TN: I think the most fun, and also the most horrifying because the circumstances of its production were so complicated and difficult, but in the end, it turned out to be one of my greatest life experiences would have to be the first Subspecies film.
We shot that in Romania in 1990, like six months after the fall of Ceausescu, and in Romania at the time, there was very little to be had in the way of resources or good food in restaurants, but we were able to shoot in the most amazing locations.
I made friends that became dear to me for the rest of my life, Vlad Panescu and Oana Panescu. Vlad was the Director of Photography, Oana was the Costume Designer; and Anders Hove, who has become a dear friend.
So, for me, that film marked a change in my attitude toward filmmaking and my ability to actually go into foreign countries and win over a crew and cast to the vision of a film.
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At the same time, I’d also have to say TerrorVision. My first feature is one of my favorite babies of a film because the making of that film was such a fantastic experience, working with Gerrit Graham, Mary Woronov, Diane Franklin, and Jon Gries.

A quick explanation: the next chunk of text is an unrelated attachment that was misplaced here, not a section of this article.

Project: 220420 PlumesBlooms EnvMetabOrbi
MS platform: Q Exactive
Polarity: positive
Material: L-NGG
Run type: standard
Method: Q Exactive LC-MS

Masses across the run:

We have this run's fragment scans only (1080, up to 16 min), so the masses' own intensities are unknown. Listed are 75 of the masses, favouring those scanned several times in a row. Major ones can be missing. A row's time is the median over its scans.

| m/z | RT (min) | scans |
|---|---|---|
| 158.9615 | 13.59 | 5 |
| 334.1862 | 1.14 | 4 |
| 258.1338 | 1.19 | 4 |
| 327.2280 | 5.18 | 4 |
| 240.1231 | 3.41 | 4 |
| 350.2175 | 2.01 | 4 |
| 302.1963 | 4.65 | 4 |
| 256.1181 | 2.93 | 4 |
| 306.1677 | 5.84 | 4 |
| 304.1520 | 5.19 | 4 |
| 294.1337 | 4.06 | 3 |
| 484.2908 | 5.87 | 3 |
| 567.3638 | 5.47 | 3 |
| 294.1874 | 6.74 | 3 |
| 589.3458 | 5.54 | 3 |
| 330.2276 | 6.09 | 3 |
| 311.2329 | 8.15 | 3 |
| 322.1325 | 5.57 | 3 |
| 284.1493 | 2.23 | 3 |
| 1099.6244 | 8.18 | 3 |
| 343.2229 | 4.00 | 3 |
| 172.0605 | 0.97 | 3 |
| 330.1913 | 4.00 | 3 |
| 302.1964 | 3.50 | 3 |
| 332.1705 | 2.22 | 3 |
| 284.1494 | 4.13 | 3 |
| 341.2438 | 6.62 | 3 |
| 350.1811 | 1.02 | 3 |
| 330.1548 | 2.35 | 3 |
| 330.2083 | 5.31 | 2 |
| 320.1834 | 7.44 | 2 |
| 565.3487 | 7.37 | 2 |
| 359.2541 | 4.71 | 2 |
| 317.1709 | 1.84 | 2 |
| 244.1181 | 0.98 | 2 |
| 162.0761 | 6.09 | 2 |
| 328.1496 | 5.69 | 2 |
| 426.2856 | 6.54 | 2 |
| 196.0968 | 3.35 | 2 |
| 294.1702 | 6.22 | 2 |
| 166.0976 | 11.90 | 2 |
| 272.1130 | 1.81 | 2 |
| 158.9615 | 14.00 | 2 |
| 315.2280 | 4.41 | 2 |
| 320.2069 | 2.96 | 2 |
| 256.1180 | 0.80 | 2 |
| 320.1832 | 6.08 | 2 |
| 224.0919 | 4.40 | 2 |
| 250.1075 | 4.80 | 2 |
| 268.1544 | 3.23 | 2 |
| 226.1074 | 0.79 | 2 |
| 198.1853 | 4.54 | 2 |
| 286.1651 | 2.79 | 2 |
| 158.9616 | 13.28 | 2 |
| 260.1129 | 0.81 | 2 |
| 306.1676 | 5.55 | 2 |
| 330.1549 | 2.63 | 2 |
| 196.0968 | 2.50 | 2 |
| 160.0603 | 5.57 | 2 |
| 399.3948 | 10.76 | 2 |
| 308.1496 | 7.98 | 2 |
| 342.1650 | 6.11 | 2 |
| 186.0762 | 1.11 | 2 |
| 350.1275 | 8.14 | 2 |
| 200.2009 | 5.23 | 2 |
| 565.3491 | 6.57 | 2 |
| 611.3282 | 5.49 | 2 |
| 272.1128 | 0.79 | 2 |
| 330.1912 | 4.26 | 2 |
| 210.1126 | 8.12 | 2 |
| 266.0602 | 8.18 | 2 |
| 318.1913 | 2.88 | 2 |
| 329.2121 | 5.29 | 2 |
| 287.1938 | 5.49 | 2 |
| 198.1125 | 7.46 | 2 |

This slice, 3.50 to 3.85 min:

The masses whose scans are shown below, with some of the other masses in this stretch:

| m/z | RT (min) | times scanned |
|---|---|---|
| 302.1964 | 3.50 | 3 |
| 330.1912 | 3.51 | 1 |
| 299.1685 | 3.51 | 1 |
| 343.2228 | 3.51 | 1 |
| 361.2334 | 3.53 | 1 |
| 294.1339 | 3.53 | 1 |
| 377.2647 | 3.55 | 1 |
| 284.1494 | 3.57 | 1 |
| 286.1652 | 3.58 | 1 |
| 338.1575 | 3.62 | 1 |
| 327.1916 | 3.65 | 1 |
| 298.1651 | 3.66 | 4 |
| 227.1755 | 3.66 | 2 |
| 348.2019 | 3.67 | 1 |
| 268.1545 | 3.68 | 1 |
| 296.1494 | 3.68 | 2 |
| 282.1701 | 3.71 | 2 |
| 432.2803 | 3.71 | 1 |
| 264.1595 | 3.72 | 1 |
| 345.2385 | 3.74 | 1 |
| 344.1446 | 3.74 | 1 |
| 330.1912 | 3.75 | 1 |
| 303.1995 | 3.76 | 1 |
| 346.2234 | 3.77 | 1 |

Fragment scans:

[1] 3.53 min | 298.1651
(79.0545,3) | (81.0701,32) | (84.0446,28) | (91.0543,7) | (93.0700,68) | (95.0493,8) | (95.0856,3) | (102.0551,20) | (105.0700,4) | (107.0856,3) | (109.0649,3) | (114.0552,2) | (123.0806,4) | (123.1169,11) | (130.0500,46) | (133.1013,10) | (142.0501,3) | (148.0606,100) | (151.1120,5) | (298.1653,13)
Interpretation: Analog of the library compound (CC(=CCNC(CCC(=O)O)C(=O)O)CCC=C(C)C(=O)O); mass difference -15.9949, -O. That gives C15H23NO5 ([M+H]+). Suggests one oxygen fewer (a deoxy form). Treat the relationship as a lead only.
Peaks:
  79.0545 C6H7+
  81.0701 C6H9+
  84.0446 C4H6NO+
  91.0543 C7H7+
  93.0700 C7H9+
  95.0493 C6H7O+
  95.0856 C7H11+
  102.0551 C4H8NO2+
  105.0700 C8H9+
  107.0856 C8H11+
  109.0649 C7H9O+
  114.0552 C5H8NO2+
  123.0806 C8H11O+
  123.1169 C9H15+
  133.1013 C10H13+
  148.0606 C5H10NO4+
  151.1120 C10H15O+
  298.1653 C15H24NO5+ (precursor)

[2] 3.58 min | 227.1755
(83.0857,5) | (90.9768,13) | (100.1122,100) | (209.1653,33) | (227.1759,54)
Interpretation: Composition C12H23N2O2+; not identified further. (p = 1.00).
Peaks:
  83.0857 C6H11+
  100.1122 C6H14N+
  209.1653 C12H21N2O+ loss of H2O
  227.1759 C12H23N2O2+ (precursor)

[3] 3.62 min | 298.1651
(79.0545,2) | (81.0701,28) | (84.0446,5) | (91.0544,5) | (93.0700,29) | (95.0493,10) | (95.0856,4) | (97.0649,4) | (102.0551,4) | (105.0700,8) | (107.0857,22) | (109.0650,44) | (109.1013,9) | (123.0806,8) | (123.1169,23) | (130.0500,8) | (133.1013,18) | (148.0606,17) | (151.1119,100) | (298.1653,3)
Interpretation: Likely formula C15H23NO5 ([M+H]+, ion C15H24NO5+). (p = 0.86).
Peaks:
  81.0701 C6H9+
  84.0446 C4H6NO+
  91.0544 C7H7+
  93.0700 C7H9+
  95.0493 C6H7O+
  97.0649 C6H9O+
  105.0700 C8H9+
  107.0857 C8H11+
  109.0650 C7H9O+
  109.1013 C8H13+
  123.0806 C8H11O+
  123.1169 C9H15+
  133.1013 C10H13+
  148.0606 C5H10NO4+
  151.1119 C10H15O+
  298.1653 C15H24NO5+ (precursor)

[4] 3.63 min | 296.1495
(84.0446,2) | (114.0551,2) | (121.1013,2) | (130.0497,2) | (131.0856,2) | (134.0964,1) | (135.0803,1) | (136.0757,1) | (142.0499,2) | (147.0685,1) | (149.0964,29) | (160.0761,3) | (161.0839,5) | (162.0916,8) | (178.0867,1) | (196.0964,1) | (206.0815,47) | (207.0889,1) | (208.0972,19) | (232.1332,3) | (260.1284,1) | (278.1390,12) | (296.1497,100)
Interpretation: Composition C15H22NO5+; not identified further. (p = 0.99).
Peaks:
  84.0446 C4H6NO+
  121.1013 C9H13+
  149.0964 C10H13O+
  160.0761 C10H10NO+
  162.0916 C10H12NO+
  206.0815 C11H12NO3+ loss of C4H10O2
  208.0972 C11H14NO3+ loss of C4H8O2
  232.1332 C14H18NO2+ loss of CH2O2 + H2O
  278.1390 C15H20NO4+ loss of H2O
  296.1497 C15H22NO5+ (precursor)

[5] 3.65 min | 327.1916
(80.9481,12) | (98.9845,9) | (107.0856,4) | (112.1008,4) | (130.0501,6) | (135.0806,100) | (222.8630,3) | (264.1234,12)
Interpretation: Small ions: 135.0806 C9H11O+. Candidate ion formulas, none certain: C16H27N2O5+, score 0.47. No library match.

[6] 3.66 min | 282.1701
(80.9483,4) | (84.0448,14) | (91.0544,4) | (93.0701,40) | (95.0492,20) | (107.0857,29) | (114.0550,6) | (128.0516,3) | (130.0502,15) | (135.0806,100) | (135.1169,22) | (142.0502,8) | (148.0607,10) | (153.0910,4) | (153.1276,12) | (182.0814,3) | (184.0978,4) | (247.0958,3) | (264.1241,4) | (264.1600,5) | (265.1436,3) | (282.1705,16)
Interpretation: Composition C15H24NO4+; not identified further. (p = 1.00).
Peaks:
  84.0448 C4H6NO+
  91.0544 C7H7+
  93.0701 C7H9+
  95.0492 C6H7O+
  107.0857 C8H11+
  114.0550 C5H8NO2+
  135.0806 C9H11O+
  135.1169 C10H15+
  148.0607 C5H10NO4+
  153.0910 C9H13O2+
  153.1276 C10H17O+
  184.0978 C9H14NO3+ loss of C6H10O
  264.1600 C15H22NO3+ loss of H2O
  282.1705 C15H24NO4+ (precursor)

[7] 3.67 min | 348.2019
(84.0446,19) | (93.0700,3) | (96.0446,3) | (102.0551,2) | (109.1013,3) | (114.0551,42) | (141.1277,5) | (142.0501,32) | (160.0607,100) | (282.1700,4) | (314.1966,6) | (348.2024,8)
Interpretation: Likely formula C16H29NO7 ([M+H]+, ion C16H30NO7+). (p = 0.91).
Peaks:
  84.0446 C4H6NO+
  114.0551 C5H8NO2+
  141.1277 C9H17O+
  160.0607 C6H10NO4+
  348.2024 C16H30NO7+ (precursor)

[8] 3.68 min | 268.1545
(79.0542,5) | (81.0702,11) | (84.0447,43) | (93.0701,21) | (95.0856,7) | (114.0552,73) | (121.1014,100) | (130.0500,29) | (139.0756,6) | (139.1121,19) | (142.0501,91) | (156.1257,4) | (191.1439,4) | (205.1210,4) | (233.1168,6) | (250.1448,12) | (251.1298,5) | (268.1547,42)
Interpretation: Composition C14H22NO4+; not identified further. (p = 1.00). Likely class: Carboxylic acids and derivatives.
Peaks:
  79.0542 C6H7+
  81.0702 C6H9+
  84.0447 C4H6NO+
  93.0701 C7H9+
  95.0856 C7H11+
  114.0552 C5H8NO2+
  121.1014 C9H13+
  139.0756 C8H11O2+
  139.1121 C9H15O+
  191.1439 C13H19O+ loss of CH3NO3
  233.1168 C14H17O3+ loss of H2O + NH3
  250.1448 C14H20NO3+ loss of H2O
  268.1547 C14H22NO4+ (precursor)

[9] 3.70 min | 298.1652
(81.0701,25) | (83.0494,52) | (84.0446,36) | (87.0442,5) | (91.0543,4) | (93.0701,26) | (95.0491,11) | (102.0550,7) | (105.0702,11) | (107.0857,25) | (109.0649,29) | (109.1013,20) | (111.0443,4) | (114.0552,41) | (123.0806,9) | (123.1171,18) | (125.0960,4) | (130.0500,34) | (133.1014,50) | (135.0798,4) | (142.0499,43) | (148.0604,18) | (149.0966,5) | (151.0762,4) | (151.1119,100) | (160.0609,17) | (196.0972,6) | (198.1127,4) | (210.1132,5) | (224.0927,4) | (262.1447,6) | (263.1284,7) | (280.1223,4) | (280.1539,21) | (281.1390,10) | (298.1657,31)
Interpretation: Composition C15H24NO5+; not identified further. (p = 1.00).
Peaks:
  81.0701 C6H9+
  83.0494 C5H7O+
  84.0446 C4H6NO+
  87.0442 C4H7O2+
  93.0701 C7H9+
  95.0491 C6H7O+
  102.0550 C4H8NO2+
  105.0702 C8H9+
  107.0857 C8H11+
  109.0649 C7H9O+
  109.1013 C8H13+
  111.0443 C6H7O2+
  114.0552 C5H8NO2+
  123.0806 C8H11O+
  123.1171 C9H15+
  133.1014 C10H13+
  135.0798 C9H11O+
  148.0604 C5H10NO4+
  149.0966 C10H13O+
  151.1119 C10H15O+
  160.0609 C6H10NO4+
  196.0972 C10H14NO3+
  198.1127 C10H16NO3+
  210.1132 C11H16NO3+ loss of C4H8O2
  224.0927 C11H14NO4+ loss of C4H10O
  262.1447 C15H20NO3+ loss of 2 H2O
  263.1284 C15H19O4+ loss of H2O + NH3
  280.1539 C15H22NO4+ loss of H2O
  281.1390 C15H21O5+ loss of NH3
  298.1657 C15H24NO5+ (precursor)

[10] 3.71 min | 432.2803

Its critical reception was so horrific at the time that it came out; the movie was just so unlike anything that anyone ever expected out of a movie.
So, it really kind of set me back and hurt me really badly for a number of years, but over time, the kind of small cult of kids that turned their friends on to that movie grew and grew, and became a real source of satisfaction for me, that a movie that was so out of its time period and was so hated at the time, kind of grew into this cult favorite.